One of the more curious calls in Kentucky basketball history started a chain of events that led to Sam Malone becoming one of UK's walk-on players this coming season.
His father, Joe Malone, was a Massachusetts state treasurer in 1992 when he turned on the television in his Boston area home to watch upstart UMass play mighty Kentucky in an NCAA Tournament Sweet 16 game.
UK fans with good memories will recall UMass refusing to lose, to borrow a phrase, and rallying in the second half. Then from the opposite baseline and across the court, referee Lenny Wirtz called a technical foul on, shall we say, the thoroughly engaged UMass coach, John Calipari, for being out of the coaching box. The technical stemmed UMass's momentum. A steadied Kentucky went on to win. Thus, UK's Unforgettables advanced to their date two nights later with Christian Laettner and destiny.
"After the game at the press conference, John said, 'I apologize to my players; that never should have happened and it will never happen again,'" Joe Malone recalled Calipari saying. "'I was the reason for ending the run, and, again, I'm sorry.'"
Digital Access For Only $0.99
For the most comprehensive local coverage, subscribe today.
Malone was so impressed he sent Calipari a note of appreciation for how he handled a difficult situation with grace.
A few days later, the phone rang in Joe Malone's office.
"He wasn't as well known, of course, at that time," Joe Malone said last week. "My secretary said, 'John Calamari on the phone.'
"I said, 'That's Calipari. Put him through.'"
Calipari voiced appreciation for the note and invited Malone to a UMass game the next season.
Joe Malone accepted the invitation and a friendship ensued that led to Sam Malone becoming a regular at Calipari's summer camps. From ages 11 through 15, he participated in the coach's summer camps.
A torn anterior cruciate ligament interrupted Sam Malone's hoop dream at age 15. Two more knee surgeries seemingly splashed cold water in his face.
"Cal was always inquiring," Joe Malone said. "'How is Sam doing? Tell him, don't let some adversity get him down.' Really was wonderful to him. I think he was particularly sensitive to the fact Sam, who loved the game of basketball, seemed to have one hurdle after another put in his way."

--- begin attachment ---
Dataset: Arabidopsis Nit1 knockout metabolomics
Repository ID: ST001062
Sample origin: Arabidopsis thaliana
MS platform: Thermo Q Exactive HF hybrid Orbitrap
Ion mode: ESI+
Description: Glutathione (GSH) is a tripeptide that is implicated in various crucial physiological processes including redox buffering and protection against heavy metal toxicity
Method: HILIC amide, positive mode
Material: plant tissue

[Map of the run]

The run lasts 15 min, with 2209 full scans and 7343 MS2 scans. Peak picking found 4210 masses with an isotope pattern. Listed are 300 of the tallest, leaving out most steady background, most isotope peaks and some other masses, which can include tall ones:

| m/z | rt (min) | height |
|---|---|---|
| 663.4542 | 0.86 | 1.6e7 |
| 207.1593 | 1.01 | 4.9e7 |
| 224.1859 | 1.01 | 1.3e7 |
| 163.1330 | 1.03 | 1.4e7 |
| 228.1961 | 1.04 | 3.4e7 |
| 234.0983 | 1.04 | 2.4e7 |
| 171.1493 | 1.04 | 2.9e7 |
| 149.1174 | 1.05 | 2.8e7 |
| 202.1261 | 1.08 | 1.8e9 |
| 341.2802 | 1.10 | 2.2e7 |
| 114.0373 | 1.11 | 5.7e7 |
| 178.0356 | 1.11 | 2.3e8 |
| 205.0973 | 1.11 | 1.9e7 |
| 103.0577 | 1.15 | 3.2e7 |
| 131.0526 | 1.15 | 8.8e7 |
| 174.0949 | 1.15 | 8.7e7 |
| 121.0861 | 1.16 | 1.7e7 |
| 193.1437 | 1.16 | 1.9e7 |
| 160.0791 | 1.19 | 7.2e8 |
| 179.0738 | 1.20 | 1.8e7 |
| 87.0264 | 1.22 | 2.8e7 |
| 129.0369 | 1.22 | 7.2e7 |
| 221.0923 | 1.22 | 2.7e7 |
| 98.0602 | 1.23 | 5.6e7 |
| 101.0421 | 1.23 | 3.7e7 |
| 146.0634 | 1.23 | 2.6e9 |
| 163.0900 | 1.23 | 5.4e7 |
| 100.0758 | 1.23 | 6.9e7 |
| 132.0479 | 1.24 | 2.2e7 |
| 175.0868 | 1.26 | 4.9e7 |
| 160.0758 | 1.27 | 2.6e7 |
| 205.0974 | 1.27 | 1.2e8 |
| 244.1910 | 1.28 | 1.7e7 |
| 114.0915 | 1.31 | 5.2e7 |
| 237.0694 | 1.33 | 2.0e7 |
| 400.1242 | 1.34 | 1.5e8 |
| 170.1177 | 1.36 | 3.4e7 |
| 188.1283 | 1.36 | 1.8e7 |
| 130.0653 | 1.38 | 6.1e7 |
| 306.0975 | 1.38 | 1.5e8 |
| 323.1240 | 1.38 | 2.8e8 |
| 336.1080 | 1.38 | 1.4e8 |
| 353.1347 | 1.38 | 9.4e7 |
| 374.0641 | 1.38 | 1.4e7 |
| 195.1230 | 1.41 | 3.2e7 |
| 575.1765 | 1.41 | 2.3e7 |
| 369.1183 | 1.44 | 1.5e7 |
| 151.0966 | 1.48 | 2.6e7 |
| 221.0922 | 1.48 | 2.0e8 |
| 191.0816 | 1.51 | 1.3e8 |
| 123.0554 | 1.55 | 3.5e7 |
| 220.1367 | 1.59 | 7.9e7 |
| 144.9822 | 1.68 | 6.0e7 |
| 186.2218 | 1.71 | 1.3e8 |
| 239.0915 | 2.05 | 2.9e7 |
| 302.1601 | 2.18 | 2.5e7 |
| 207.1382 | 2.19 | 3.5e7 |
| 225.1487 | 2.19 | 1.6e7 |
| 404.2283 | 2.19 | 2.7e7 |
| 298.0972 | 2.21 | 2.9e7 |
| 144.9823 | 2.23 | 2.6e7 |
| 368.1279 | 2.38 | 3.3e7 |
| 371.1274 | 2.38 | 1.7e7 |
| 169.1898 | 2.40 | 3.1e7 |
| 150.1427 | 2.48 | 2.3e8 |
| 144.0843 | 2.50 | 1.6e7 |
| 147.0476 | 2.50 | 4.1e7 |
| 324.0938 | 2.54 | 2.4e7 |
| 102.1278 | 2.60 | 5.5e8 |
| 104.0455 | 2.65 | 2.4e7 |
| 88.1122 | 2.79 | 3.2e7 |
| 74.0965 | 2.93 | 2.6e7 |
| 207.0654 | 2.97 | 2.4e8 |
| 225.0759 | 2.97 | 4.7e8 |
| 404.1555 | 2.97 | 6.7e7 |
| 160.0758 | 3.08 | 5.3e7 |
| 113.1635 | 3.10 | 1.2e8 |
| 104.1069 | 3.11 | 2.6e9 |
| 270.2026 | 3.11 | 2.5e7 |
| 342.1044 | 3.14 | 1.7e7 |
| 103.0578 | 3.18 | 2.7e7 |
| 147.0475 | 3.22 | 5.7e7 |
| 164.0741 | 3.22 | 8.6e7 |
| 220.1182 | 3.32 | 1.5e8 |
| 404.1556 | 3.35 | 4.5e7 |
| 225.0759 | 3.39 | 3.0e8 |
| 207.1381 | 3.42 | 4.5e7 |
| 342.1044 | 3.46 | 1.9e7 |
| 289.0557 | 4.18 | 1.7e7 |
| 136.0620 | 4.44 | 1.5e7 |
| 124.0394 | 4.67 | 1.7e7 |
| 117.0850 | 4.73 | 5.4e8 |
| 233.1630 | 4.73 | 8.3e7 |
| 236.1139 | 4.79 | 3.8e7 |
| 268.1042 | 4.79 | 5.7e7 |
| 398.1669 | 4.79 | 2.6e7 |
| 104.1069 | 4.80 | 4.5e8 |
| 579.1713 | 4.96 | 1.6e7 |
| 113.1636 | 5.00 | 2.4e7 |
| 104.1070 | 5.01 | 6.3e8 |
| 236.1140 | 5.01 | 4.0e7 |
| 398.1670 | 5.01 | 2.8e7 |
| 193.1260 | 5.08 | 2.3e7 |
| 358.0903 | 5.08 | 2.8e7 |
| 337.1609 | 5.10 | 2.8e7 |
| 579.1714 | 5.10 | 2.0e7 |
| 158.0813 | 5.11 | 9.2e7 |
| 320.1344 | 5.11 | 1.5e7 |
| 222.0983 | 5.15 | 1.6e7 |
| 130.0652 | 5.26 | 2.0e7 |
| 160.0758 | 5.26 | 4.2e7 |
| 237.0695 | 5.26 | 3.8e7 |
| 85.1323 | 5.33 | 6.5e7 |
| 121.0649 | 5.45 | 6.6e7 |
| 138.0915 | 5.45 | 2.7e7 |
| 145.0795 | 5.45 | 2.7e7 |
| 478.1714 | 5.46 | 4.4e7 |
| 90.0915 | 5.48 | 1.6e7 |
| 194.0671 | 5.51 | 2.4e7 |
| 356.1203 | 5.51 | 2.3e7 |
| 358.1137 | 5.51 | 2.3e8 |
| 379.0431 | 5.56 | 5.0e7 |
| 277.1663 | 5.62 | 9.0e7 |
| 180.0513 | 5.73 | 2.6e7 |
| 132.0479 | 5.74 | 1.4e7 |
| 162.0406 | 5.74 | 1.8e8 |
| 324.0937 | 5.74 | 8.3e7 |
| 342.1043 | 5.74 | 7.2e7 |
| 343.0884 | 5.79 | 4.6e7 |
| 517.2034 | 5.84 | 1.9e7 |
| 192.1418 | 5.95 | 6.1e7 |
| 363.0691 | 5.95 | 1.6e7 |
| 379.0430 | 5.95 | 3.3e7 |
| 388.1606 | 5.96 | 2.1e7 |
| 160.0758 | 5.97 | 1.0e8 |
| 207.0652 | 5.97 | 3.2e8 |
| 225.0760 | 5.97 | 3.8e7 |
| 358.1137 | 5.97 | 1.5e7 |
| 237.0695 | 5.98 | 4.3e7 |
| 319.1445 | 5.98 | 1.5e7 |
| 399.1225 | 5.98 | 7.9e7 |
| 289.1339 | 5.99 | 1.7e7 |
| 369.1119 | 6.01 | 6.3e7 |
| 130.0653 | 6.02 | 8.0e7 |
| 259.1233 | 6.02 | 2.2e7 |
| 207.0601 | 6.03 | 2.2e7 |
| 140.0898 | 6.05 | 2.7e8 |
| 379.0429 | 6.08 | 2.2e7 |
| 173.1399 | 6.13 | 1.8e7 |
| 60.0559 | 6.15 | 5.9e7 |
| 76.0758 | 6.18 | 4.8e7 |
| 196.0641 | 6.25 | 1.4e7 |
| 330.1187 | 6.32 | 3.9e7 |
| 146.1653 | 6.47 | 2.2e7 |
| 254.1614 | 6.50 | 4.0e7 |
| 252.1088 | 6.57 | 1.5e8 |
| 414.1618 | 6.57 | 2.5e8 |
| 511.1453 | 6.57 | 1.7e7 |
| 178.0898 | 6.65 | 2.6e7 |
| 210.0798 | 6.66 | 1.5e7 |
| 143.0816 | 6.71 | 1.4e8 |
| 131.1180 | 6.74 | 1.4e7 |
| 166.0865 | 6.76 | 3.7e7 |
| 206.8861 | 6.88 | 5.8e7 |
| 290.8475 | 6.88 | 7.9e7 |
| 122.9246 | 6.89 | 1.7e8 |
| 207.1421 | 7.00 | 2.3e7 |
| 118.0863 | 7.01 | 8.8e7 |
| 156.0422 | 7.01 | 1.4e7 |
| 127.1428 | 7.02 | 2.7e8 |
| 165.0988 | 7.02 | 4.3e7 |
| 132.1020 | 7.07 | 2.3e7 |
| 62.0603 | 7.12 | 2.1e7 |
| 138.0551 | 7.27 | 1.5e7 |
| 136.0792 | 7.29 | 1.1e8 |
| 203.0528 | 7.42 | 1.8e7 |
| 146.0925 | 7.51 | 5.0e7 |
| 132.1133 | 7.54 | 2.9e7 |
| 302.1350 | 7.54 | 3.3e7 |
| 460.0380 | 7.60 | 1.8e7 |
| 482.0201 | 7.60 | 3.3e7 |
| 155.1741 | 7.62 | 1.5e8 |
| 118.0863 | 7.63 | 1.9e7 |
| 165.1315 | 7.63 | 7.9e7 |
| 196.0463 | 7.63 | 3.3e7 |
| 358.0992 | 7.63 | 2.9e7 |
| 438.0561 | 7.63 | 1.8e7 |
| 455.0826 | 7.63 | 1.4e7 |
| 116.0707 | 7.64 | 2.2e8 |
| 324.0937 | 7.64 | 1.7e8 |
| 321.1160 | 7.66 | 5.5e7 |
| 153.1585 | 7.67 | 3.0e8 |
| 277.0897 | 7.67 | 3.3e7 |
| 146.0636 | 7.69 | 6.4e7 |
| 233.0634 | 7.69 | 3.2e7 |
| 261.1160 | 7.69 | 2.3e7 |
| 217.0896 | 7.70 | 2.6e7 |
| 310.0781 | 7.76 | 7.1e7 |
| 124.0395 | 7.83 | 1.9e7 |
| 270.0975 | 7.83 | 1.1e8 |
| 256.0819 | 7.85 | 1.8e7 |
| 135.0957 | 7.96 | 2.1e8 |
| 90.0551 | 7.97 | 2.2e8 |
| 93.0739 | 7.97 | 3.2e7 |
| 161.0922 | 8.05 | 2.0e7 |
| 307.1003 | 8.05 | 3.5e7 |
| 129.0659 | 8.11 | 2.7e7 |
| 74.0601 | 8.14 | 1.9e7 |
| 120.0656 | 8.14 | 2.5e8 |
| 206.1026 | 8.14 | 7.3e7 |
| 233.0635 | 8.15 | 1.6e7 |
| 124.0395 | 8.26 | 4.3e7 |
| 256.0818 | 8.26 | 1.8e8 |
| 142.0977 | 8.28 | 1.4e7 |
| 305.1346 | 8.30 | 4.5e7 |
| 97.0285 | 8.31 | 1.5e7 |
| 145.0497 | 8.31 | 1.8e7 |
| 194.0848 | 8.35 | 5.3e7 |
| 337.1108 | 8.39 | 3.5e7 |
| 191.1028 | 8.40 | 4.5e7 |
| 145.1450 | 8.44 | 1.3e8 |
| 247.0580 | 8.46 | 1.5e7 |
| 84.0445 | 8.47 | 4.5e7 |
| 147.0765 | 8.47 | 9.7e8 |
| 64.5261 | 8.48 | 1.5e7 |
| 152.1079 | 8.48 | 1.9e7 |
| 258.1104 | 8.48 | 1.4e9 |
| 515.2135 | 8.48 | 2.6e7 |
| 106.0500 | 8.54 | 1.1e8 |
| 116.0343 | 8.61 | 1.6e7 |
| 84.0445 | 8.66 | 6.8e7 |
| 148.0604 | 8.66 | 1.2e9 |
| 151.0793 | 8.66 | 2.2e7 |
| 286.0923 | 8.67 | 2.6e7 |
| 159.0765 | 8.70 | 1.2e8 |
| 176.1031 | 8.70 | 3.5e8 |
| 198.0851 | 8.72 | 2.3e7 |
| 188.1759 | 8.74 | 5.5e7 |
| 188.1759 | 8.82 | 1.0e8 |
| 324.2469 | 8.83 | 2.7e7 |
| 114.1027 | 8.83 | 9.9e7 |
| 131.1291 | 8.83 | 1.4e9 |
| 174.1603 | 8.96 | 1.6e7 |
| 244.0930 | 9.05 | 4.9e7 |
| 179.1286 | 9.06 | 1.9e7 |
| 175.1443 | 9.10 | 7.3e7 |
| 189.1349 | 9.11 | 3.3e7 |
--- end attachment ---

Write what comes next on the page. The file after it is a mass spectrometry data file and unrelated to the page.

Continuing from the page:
When Sam's injury-riddled high school career neared its end this past spring, Calipari asked Joe Malone about his son's college plans.
"Well, not too many letters are coming in," Joe Malone said. To which Calipari said, "Let me know if he wants to come to Kentucky and be a walk-on, I'd love to have him."
Walking on at Kentucky agreed with Sam Malone.
Joe Malone explained his son's reaction by saying, "On a scale of one to 10, if 10 is complete happiness, Sam was about a 22."
Of course, the name Sam Malone and Boston ring a lot of bells, Fans of the television show Cheers (1982-1993) will recall that Ted Danson played the owner/bartender named Sam Malone.
In this case, two and two do not equal four. The TV show did not inspire the name.
Joe Malone and his wife, Linda, had several friends named Sam. "We used to say, jeez, we never met a Sam we didn't like," Joe said.
They named their first son Joe. He, too, attends UK.
With another boy on the way, they tried out the name Sam with the two grandmothers.
"Separately, they both responded, 'You can't name your son after a bartender,'" Joe Malone said. "We never really watched Cheers then. It never really dawned on us."
The parents quickly caught on. When the Cheers cast came to Boston to celebrate the final episode, Joe and Linda brought Sam to the hotel. Linda snapped pictures of Danson and the co-stars with the toddler Sam Malone.